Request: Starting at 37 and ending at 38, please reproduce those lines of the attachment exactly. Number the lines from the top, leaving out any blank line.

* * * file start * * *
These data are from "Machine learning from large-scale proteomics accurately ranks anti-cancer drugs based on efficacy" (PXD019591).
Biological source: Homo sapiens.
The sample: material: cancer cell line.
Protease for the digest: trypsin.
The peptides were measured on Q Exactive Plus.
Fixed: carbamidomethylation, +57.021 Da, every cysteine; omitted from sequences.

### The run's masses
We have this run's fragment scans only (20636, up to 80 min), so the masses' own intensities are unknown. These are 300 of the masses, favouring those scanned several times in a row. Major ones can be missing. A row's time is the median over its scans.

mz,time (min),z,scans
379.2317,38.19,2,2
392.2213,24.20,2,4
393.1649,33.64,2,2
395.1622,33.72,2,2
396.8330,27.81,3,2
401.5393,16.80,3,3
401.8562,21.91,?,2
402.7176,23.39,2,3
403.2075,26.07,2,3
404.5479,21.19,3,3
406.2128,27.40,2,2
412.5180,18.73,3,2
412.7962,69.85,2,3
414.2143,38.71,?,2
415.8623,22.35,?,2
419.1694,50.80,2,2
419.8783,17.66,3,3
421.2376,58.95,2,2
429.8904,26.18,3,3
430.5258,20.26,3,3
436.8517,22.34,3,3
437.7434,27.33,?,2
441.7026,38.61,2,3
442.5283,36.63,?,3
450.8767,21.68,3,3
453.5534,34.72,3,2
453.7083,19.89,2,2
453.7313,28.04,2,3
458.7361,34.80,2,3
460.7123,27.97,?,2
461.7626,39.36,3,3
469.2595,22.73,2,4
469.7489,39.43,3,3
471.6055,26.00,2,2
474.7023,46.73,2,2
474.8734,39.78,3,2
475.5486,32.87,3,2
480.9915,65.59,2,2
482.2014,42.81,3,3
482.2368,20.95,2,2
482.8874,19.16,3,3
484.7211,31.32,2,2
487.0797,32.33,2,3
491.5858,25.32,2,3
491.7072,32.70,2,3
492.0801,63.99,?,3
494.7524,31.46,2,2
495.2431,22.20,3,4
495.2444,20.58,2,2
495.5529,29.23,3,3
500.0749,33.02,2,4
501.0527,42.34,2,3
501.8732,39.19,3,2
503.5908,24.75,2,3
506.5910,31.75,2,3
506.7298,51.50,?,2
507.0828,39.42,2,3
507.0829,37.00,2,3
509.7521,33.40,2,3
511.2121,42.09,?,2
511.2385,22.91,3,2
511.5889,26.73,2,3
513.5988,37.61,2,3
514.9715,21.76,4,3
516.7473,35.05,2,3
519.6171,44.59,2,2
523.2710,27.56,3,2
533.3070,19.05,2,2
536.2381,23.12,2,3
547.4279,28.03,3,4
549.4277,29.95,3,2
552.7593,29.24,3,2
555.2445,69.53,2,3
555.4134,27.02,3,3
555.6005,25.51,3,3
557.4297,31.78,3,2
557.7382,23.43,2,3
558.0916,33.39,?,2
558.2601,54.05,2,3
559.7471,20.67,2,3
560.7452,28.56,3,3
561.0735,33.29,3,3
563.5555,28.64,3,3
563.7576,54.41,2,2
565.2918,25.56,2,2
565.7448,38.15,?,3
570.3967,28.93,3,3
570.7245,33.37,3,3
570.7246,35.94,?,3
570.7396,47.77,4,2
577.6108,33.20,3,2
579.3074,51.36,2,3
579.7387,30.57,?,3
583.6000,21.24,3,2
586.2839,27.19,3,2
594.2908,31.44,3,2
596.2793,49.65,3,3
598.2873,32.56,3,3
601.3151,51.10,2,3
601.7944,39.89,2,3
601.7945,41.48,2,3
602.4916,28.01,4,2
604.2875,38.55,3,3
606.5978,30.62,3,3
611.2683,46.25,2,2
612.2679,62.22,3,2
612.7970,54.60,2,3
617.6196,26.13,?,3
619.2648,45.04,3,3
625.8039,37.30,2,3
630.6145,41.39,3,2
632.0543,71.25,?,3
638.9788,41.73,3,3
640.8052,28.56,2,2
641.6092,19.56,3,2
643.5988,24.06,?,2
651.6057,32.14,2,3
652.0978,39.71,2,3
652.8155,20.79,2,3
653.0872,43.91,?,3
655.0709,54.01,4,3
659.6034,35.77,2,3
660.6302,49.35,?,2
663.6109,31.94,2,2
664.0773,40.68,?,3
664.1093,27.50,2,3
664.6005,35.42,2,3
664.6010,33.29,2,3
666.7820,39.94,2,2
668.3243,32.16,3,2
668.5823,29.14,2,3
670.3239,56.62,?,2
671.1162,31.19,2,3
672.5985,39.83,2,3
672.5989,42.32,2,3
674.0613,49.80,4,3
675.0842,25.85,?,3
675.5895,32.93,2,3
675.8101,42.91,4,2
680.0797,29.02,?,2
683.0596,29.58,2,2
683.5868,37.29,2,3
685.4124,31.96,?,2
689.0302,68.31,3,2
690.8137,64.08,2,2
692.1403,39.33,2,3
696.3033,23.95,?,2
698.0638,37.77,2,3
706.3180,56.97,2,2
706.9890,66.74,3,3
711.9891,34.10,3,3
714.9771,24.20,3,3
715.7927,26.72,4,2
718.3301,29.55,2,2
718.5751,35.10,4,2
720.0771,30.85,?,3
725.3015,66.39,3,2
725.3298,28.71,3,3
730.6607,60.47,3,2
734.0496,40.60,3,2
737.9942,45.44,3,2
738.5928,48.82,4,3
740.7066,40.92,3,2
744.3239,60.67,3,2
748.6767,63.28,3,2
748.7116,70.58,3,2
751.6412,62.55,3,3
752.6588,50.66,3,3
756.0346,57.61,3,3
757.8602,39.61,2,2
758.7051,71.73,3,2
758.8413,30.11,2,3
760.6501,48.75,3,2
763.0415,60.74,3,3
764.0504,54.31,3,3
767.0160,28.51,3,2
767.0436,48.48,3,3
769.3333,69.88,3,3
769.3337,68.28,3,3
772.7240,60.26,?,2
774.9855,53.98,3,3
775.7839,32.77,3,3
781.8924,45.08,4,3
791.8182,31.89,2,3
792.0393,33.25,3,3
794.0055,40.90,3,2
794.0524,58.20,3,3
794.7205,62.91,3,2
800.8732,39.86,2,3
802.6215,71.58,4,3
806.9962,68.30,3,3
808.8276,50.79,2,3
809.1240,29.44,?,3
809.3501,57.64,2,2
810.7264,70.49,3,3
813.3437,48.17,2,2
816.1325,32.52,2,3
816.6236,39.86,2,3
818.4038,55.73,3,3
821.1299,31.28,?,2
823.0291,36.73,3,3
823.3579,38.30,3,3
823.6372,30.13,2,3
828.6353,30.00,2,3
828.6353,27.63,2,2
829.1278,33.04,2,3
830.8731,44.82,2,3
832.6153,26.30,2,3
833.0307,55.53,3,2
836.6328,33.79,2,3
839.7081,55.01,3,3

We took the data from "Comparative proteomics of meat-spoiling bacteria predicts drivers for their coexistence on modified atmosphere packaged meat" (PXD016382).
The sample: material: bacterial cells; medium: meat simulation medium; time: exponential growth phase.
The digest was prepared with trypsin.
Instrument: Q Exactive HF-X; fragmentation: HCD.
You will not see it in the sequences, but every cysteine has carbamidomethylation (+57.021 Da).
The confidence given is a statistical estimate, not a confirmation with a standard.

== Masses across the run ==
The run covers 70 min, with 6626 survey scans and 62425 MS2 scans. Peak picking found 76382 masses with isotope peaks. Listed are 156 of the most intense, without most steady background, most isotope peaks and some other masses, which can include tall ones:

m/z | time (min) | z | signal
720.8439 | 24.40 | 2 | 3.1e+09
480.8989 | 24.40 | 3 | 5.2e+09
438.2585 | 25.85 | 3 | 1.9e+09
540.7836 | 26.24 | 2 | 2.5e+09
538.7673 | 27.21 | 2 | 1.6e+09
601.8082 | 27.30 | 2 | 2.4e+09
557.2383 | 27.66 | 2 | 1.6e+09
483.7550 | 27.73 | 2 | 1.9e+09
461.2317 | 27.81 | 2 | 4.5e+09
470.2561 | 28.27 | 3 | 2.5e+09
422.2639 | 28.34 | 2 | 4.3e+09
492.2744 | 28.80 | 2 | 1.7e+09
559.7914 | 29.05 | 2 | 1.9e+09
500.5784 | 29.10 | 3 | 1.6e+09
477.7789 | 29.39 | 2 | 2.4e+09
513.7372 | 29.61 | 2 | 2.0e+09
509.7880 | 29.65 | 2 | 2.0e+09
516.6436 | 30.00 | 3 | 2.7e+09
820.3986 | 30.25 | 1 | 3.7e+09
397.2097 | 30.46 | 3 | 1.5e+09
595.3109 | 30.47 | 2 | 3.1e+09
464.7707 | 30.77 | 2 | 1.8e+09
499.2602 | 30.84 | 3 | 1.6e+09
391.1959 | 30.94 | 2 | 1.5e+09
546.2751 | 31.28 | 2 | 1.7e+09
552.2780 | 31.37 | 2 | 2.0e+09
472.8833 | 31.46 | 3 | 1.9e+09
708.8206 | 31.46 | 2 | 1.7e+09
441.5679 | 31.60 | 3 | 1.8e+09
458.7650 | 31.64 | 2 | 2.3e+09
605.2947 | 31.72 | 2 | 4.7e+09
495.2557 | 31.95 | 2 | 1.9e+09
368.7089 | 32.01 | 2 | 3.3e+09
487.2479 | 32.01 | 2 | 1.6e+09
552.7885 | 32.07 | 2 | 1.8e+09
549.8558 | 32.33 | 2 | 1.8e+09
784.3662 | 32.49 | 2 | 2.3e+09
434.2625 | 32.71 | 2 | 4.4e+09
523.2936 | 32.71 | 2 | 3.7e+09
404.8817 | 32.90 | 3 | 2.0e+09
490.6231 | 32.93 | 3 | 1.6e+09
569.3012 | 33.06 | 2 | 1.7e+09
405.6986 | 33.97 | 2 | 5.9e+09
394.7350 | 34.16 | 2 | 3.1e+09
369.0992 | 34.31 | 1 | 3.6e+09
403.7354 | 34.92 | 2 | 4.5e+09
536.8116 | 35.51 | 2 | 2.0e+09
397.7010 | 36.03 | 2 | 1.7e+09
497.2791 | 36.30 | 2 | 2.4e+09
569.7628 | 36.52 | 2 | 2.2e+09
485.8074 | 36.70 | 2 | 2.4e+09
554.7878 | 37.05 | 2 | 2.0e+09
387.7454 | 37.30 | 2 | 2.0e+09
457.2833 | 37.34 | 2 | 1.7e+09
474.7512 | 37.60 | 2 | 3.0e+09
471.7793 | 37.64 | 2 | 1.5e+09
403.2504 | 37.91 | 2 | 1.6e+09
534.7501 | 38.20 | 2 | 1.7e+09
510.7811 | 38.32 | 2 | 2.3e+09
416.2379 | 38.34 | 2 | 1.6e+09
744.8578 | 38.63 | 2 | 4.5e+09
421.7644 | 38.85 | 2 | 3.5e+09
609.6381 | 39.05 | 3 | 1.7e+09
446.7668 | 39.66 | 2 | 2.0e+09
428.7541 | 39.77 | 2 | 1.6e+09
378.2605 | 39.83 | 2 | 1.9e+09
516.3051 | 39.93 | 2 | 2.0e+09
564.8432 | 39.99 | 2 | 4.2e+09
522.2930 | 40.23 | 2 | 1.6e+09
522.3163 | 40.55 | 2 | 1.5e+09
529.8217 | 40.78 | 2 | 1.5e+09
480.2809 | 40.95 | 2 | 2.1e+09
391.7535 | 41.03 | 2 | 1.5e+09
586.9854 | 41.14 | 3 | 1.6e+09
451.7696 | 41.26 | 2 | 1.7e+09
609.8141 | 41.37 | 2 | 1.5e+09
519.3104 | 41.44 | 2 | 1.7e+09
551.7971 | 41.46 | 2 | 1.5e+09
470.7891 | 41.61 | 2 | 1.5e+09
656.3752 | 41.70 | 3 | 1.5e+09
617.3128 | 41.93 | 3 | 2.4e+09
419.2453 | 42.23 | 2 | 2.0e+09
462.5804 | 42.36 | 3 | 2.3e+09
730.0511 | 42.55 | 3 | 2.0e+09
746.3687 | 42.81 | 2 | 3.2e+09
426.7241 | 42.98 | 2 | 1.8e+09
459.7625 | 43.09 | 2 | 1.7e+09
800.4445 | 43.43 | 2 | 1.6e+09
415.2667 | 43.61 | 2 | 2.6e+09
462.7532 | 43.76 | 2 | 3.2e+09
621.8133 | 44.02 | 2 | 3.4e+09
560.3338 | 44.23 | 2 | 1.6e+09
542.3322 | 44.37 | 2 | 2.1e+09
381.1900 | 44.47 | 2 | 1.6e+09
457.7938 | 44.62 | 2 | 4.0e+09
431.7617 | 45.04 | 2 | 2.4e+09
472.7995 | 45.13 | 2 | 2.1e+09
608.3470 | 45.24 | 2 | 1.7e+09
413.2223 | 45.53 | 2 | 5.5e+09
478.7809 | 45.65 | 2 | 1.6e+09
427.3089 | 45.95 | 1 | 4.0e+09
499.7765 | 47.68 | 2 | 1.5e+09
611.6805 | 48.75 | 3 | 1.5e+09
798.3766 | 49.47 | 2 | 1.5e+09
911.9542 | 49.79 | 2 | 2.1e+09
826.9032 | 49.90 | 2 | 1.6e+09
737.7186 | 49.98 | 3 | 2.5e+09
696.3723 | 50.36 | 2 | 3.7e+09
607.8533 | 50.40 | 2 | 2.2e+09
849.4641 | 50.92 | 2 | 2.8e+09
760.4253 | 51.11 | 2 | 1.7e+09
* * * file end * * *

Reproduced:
453.7313,28.04,2,3
458.7361,34.80,2,3